She flashed back to stories her grandmother told her of Spanish flu and cholera. “I was suddenly plunged into a world that I did not recognize, a world that seemed to resemble the one I only heard about many, many years ago,” she writes in “Is It Granny’s Deja Vu,” a new short essay. “Masked Faces,” a new poem whose title speaks for itself, wonders: “Will the world get back to normal? What normal things are we looking for?”

Coltman doesn’t have answers, but asking questions helps. “The major thing for me was to focus on my writing,” Coltman said. “As soon as I started writing it was like I was in a different environment, away from the worry.”

Exploring feelings raised by coronavirus

“I don’t write love songs. Since the beginning of my career, my songs have been about issues and social justice,” said Patricia Shih, 67, a Huntington musician, author and artist. “The Color Song,” which she wrote in 1984, questions labels.

“Why do they call you yellow man?,” the song asks. “You’re not yellow at all. Yellow is the color of the morning sun and dandelions and chicken soup and legal pads and fearful minds. Yes, yellow is the color of all these things. But people are not the same.” Shih said she’s been told that her “music is like a can opener of the mind.”

Before the COVID pandemic caused her professional endeavors “to evaporate,” Shih’s work took her to schools, libraries and parks, where her family-friendly shows (“I have 18 different ones,” she said) are designed to entertain and educate. She’s covered such subjects as bullying and nonviolence. Now COVID-19 is top of mind, along with the fear of the unknown it has fostered.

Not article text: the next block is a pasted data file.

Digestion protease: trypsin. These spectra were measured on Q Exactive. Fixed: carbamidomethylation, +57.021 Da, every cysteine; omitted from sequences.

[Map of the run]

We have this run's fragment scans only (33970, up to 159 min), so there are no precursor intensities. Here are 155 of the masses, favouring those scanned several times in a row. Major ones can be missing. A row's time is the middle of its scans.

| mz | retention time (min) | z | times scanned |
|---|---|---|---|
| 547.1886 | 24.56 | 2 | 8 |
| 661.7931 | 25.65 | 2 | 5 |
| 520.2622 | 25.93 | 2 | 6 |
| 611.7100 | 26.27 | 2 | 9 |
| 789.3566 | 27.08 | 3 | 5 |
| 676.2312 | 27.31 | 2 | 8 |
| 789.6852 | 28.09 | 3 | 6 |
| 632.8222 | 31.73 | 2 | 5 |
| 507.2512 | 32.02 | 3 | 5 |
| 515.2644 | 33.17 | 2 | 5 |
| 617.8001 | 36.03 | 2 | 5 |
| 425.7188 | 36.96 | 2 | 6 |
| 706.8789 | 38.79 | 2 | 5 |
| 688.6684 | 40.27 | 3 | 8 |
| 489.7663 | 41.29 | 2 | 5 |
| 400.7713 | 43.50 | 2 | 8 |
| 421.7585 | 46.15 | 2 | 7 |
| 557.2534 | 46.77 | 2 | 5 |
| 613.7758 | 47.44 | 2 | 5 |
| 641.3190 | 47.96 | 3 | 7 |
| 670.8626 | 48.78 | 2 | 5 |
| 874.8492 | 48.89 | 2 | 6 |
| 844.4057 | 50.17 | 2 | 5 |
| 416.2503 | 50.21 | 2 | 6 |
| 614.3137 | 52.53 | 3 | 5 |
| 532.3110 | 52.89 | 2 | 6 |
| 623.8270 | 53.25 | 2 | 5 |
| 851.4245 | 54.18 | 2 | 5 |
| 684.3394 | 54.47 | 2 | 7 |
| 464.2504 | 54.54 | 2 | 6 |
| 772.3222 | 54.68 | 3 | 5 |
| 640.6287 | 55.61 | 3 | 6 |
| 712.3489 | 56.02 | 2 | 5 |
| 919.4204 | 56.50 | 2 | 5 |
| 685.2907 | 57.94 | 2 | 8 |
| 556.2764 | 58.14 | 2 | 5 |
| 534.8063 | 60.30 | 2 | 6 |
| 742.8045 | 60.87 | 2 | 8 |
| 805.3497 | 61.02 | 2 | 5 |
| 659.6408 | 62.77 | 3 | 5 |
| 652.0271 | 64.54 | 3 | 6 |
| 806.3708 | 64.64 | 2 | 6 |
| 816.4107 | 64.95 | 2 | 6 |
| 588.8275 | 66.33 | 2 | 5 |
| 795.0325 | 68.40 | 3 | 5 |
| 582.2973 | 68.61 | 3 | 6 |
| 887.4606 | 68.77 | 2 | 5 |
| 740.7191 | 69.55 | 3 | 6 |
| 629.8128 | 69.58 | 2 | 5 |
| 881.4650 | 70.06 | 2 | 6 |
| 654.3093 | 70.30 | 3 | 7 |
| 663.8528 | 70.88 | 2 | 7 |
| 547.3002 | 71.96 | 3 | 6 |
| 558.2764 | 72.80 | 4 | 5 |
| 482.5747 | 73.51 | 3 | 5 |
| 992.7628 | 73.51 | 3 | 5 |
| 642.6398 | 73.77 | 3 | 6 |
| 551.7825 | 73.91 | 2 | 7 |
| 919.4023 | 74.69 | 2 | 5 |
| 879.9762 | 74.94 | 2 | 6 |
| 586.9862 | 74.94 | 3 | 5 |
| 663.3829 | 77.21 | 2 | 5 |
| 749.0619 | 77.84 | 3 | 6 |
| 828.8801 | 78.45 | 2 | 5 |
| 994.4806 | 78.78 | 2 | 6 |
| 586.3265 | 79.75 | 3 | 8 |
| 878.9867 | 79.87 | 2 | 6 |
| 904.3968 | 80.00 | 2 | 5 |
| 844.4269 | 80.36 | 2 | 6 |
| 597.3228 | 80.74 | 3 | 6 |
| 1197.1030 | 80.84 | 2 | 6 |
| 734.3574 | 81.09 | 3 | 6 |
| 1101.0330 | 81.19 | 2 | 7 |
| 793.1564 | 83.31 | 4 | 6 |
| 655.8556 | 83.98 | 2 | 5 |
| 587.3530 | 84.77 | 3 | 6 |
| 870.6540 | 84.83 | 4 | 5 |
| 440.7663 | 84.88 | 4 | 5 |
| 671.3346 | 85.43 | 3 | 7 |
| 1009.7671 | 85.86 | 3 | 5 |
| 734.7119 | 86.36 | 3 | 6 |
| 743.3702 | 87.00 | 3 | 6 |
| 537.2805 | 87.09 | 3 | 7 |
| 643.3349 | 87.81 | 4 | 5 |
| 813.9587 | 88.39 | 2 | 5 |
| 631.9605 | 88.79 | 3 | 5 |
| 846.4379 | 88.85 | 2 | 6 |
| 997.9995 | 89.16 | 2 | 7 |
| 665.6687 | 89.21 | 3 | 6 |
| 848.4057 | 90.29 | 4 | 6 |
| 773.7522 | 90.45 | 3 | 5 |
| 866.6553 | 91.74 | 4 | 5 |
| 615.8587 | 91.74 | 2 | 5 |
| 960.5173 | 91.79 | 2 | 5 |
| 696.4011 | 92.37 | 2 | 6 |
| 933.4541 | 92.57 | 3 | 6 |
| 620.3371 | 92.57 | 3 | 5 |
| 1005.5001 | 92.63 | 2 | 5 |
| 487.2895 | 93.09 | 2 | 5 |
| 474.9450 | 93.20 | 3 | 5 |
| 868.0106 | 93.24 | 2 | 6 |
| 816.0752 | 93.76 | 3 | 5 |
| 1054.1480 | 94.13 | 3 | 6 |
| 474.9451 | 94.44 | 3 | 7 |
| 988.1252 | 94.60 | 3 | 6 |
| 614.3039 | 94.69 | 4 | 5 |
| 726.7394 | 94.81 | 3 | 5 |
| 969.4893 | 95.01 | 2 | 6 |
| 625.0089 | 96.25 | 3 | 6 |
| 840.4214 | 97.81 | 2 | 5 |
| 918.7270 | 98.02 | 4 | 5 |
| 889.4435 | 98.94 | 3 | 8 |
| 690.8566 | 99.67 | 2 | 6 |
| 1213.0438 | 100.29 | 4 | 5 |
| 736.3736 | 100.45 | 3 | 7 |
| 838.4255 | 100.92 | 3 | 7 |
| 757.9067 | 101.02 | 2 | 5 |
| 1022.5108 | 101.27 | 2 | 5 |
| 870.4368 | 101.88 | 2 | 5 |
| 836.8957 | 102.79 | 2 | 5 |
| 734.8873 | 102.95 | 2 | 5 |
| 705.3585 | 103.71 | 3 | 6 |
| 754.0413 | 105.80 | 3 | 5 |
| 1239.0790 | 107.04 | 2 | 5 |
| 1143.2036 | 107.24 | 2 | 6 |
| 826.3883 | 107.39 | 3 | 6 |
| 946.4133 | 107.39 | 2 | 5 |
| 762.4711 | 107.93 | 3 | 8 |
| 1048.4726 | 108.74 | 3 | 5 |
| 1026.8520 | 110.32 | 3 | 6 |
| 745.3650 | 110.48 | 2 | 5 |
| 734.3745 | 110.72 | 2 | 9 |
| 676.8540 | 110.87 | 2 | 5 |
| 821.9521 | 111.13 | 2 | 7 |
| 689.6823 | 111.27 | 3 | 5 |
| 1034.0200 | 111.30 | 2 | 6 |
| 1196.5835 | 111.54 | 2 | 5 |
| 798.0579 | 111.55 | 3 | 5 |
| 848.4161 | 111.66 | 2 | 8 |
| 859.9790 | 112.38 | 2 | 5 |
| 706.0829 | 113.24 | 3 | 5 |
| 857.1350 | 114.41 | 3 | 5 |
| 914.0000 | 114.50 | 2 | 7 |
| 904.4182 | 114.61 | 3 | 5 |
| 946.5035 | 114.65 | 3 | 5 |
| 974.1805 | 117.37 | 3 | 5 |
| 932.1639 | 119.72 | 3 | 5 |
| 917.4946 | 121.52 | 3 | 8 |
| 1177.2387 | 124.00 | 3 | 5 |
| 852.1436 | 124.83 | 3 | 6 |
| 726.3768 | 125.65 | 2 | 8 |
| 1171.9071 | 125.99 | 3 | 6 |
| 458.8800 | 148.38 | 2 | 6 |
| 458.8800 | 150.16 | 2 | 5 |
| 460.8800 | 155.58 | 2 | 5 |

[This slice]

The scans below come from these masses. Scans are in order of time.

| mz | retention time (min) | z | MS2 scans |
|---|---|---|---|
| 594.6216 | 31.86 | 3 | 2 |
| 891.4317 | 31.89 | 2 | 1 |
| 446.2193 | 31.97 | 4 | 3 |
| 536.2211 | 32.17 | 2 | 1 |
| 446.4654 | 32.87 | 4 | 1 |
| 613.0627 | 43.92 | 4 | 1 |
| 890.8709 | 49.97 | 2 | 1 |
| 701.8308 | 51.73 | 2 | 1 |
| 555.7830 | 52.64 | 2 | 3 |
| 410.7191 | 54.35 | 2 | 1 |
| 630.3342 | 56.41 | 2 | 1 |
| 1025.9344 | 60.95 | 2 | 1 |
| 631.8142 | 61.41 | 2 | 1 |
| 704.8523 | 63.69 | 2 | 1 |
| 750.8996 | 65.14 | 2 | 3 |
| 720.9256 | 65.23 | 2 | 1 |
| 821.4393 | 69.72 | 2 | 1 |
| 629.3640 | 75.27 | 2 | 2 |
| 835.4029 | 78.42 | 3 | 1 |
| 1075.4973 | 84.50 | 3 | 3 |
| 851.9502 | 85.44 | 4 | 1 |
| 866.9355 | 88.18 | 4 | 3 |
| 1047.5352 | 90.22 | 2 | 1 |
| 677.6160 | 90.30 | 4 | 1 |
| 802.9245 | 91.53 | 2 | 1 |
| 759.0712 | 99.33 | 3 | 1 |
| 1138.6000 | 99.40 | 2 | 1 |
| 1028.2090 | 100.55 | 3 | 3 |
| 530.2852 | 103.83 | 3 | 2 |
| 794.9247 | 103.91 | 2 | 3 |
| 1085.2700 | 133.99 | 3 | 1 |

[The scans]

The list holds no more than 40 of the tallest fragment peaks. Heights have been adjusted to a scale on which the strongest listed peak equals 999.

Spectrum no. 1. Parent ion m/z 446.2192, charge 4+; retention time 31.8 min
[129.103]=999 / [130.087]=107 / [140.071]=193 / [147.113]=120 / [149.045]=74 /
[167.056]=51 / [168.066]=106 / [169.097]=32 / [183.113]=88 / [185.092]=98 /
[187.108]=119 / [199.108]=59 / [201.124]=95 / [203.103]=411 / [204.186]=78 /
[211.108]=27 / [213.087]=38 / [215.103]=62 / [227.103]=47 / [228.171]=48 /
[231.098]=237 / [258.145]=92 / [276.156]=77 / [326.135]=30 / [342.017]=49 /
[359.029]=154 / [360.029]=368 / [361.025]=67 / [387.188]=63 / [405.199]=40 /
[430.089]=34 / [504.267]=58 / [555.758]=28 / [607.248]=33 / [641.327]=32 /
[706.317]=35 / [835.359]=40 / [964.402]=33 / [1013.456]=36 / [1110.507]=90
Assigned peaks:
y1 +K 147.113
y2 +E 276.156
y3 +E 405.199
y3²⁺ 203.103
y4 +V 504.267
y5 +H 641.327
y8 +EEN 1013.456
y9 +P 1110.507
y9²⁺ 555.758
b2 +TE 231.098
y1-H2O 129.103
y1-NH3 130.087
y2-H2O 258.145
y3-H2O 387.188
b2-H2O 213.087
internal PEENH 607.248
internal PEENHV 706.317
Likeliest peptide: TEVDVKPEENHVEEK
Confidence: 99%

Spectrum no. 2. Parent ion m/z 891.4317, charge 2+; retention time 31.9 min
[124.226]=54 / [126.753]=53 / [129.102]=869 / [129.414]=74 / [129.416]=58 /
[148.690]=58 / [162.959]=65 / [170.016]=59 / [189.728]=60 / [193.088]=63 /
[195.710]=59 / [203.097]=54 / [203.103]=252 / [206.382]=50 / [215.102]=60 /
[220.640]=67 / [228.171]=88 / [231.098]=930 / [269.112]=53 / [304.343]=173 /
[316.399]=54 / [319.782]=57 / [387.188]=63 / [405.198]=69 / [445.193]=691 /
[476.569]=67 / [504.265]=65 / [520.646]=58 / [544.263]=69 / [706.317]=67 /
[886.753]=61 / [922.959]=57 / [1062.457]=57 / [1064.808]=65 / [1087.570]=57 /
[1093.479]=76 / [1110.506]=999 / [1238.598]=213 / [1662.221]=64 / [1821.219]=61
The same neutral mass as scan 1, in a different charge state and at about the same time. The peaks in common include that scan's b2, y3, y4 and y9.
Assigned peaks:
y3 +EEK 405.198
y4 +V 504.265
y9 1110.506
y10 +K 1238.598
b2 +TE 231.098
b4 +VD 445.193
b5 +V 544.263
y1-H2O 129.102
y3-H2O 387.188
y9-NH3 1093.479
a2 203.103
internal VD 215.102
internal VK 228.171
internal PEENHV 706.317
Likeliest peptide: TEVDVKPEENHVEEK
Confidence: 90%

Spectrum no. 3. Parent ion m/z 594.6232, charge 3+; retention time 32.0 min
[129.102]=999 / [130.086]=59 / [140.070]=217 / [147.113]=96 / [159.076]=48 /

“I keep thinking about isolation and the forced separations. I think of families on the southern border,” Shih said. “I’m not interested in writing about the virus, but how it has impacted our lives and the feelings it has brought up.”

Shih is also keen on expanding how her work is experienced. “My work is interactive. COVID-19 has pushed me to get creative about putting my material out there in a different way,” such as on digital platforms, she said, adding that the pandemic has been motivating and clarifying. “Social upheaval is painful but it can be positive. It makes us examine the status quo and what is working and what is not.”

Leaning into different platforms

Rocky Point author Joseph Costa, 56, knows all about flower power. Puffs, colorful characters in his nine children’s books including “Welcome to Puffville,” actually emerge from blossoms. In his stories, they instruct kids about the value of inclusion, teamwork and other values. “I like to include lessons but subtly,” said Costa, who is part of the security team at Ridge Elementary School.

Costa has used the pandemic to work on new books — Puffs go international! — and to create video versions for YouTube of his live reading presentations in schools, bookstores and libraries. “Families can enjoy them in the safety of their own home,” Costa said. “Before the pandemic, I’d never thought about doing that.”

Making fragments from the past and time matter

For Huntington painter Joyce Kubat one impact of COVID-19 can be measured in terms of artistic productivity. “I’ve done about 50 oil-on-wood panels since the pandemic began. They’re small,” she said, adding that she would not “have done any of that had it not been for” COVID-19.

Identity has been a recurring theme in her work. Her new panels, which depict faces, hands, bowed bodies and skulls, borrow fragments of art she made in the early 2000s. Kubat, who has exhibited her work throughout Long Island, had a show set to open March 9 at Hofstra University that never opened because of the pandemic. The exhibit, she said, “is still scheduled for September if the university is open.”

In the meantime, she’s doing what she loves — making art. “I can’t be worried about something and do artwork at the same time,” Kubat said. “When I do artwork my mind enters a different place.”